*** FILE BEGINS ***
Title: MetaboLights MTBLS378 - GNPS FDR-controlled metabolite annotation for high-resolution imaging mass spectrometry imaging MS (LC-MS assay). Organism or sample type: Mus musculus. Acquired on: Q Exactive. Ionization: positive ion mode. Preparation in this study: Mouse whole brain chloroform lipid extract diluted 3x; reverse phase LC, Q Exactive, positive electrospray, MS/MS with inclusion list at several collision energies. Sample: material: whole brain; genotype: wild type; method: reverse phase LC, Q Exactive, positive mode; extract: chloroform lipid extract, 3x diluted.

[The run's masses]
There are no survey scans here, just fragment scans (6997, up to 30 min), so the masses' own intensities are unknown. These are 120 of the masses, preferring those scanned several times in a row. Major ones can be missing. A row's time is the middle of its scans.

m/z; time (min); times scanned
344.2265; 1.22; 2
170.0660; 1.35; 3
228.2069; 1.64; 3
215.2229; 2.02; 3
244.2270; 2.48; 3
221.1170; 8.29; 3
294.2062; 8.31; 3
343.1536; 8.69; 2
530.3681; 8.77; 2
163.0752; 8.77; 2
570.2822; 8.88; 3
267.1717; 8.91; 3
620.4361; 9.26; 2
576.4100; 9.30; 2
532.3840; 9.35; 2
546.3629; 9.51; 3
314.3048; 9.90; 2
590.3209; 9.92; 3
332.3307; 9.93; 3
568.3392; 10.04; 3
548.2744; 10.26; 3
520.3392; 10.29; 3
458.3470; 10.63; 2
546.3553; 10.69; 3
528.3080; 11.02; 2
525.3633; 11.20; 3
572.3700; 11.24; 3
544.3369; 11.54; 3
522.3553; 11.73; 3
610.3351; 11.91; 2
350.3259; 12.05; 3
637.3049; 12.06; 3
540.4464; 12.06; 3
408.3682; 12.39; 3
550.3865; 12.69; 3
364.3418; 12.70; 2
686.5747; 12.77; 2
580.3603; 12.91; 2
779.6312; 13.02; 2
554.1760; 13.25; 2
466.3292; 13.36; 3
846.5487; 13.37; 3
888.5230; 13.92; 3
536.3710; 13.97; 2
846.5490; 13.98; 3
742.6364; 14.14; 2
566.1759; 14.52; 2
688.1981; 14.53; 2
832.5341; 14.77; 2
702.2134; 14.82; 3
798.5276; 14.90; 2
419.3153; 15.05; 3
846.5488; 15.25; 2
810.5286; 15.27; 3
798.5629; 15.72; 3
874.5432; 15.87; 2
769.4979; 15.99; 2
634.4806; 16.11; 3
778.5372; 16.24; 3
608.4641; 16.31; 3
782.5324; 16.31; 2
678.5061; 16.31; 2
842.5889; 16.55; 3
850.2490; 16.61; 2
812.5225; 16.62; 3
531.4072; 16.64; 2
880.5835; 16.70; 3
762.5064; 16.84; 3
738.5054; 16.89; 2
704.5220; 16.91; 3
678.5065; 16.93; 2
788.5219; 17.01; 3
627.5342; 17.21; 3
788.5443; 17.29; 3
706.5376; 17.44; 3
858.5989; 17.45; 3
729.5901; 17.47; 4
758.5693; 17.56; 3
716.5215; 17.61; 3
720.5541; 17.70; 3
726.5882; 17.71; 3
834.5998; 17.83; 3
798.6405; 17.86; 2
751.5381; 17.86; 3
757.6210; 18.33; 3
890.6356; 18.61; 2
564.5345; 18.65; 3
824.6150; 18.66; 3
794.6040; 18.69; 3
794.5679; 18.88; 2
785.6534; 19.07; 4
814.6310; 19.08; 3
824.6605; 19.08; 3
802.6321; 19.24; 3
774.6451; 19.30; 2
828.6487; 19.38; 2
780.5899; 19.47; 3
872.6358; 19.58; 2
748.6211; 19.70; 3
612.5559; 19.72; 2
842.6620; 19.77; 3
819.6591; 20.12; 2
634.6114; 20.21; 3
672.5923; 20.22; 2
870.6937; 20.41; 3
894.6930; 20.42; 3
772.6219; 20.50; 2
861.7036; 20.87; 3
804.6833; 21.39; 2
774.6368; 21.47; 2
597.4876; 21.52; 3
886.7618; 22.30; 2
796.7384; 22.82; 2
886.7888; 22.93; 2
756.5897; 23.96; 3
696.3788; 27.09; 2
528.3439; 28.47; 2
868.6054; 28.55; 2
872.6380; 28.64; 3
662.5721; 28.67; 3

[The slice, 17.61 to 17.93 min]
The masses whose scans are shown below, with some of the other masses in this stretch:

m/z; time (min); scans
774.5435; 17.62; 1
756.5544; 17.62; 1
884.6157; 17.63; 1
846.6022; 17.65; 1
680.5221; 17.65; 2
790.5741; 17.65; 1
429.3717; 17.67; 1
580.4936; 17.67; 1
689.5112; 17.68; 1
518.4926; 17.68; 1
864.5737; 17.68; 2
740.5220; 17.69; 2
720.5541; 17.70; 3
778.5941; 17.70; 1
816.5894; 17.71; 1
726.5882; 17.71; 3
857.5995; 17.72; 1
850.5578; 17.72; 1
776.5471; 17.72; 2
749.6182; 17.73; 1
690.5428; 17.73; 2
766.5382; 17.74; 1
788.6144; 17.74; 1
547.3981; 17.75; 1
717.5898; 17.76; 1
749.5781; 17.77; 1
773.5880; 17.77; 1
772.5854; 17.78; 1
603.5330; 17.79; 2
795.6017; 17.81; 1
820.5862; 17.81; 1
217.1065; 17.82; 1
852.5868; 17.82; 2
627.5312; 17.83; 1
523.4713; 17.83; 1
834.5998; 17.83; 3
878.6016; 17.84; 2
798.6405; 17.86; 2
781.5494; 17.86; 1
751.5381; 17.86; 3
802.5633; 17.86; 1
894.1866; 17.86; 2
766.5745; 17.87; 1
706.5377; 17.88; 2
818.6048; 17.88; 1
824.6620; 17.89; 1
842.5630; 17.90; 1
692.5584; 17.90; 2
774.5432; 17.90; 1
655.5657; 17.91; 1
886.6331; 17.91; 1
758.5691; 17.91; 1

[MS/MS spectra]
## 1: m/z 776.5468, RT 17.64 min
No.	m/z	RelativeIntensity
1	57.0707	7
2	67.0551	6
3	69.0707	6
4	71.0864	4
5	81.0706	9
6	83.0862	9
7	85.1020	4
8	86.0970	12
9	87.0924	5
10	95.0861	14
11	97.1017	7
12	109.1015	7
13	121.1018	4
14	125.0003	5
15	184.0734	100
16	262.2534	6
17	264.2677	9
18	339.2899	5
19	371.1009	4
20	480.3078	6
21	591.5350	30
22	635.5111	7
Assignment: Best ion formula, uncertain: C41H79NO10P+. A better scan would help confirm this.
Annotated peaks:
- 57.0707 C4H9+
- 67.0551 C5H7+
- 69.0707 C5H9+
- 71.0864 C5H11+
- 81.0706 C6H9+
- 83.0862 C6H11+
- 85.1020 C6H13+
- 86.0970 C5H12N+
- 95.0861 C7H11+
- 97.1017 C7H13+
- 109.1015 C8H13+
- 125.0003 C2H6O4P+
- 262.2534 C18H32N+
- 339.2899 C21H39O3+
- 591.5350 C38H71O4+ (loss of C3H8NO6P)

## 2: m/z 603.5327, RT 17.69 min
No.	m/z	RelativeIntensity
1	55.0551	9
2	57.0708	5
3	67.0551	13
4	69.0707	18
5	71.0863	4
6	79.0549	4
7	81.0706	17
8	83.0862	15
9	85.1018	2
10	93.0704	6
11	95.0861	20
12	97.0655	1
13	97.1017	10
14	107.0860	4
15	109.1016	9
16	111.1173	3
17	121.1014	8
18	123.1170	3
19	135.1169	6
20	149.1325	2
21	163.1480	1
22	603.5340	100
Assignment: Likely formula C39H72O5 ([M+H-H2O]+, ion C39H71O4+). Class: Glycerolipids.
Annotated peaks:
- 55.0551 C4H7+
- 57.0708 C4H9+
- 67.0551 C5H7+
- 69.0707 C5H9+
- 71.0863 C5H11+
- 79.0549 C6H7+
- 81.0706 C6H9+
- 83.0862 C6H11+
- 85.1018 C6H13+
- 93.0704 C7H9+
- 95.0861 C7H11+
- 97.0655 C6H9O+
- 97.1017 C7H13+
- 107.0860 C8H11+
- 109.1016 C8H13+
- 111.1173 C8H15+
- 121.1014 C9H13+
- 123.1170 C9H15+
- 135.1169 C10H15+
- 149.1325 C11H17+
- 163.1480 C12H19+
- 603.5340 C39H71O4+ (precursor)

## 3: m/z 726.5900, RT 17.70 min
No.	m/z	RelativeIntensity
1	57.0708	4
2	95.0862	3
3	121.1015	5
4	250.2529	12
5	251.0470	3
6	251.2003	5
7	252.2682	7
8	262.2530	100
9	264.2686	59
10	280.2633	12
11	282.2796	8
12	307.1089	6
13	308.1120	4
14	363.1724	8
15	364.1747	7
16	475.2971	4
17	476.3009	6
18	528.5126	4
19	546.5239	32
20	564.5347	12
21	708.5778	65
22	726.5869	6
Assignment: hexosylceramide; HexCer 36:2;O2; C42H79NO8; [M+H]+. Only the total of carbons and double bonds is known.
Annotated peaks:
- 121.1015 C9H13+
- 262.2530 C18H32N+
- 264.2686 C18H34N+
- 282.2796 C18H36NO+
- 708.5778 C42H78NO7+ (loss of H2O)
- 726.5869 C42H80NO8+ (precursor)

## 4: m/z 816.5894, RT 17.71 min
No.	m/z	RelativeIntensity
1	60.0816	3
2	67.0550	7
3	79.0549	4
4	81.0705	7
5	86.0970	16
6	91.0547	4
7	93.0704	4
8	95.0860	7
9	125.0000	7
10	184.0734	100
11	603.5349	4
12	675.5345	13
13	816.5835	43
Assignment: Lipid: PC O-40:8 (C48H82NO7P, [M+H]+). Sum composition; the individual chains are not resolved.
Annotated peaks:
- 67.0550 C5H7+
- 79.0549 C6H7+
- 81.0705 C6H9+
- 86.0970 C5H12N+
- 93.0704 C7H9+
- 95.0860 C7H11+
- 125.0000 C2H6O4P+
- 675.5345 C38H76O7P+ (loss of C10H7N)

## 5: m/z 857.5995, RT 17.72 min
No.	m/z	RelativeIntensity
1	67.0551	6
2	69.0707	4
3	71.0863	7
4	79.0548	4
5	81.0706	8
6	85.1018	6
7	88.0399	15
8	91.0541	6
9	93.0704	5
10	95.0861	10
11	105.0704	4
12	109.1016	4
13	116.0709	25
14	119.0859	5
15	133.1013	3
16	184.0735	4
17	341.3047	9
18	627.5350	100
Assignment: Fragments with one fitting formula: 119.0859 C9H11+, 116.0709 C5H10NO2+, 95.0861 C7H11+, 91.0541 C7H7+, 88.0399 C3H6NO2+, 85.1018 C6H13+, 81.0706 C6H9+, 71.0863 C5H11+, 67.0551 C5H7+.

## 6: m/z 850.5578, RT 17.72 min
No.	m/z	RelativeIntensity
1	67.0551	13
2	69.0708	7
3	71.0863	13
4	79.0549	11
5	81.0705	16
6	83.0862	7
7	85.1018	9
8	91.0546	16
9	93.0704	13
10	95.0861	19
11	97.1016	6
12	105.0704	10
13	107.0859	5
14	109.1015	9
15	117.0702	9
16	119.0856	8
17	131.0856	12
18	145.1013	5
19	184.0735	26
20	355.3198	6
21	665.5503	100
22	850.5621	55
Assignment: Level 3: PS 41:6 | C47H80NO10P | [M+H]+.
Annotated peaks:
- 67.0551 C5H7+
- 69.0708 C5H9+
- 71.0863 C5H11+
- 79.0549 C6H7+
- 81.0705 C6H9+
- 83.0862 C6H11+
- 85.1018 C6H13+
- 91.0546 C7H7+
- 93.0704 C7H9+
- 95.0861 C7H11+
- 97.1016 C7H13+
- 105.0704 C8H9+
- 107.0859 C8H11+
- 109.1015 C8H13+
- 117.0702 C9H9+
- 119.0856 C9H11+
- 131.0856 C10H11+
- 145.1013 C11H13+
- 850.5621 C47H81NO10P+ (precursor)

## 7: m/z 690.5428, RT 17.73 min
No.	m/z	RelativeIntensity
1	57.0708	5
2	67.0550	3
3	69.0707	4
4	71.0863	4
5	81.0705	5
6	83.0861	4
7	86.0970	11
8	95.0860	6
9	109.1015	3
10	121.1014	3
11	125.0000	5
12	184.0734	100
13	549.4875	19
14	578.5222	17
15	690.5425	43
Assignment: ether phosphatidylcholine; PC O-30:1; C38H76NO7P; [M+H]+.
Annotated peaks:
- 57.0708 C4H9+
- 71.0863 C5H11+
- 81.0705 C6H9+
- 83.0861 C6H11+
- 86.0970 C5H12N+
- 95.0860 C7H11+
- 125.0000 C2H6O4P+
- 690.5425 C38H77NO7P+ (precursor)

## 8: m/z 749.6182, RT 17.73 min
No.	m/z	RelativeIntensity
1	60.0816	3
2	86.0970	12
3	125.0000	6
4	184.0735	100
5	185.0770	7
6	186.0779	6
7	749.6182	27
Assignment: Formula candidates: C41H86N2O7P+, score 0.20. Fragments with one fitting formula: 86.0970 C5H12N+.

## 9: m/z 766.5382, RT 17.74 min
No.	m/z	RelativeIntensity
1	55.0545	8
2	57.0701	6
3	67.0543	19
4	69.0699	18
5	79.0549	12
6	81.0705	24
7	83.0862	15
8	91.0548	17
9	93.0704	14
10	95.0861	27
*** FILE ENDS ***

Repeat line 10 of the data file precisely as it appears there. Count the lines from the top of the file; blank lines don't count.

221.1170; 8.29; 3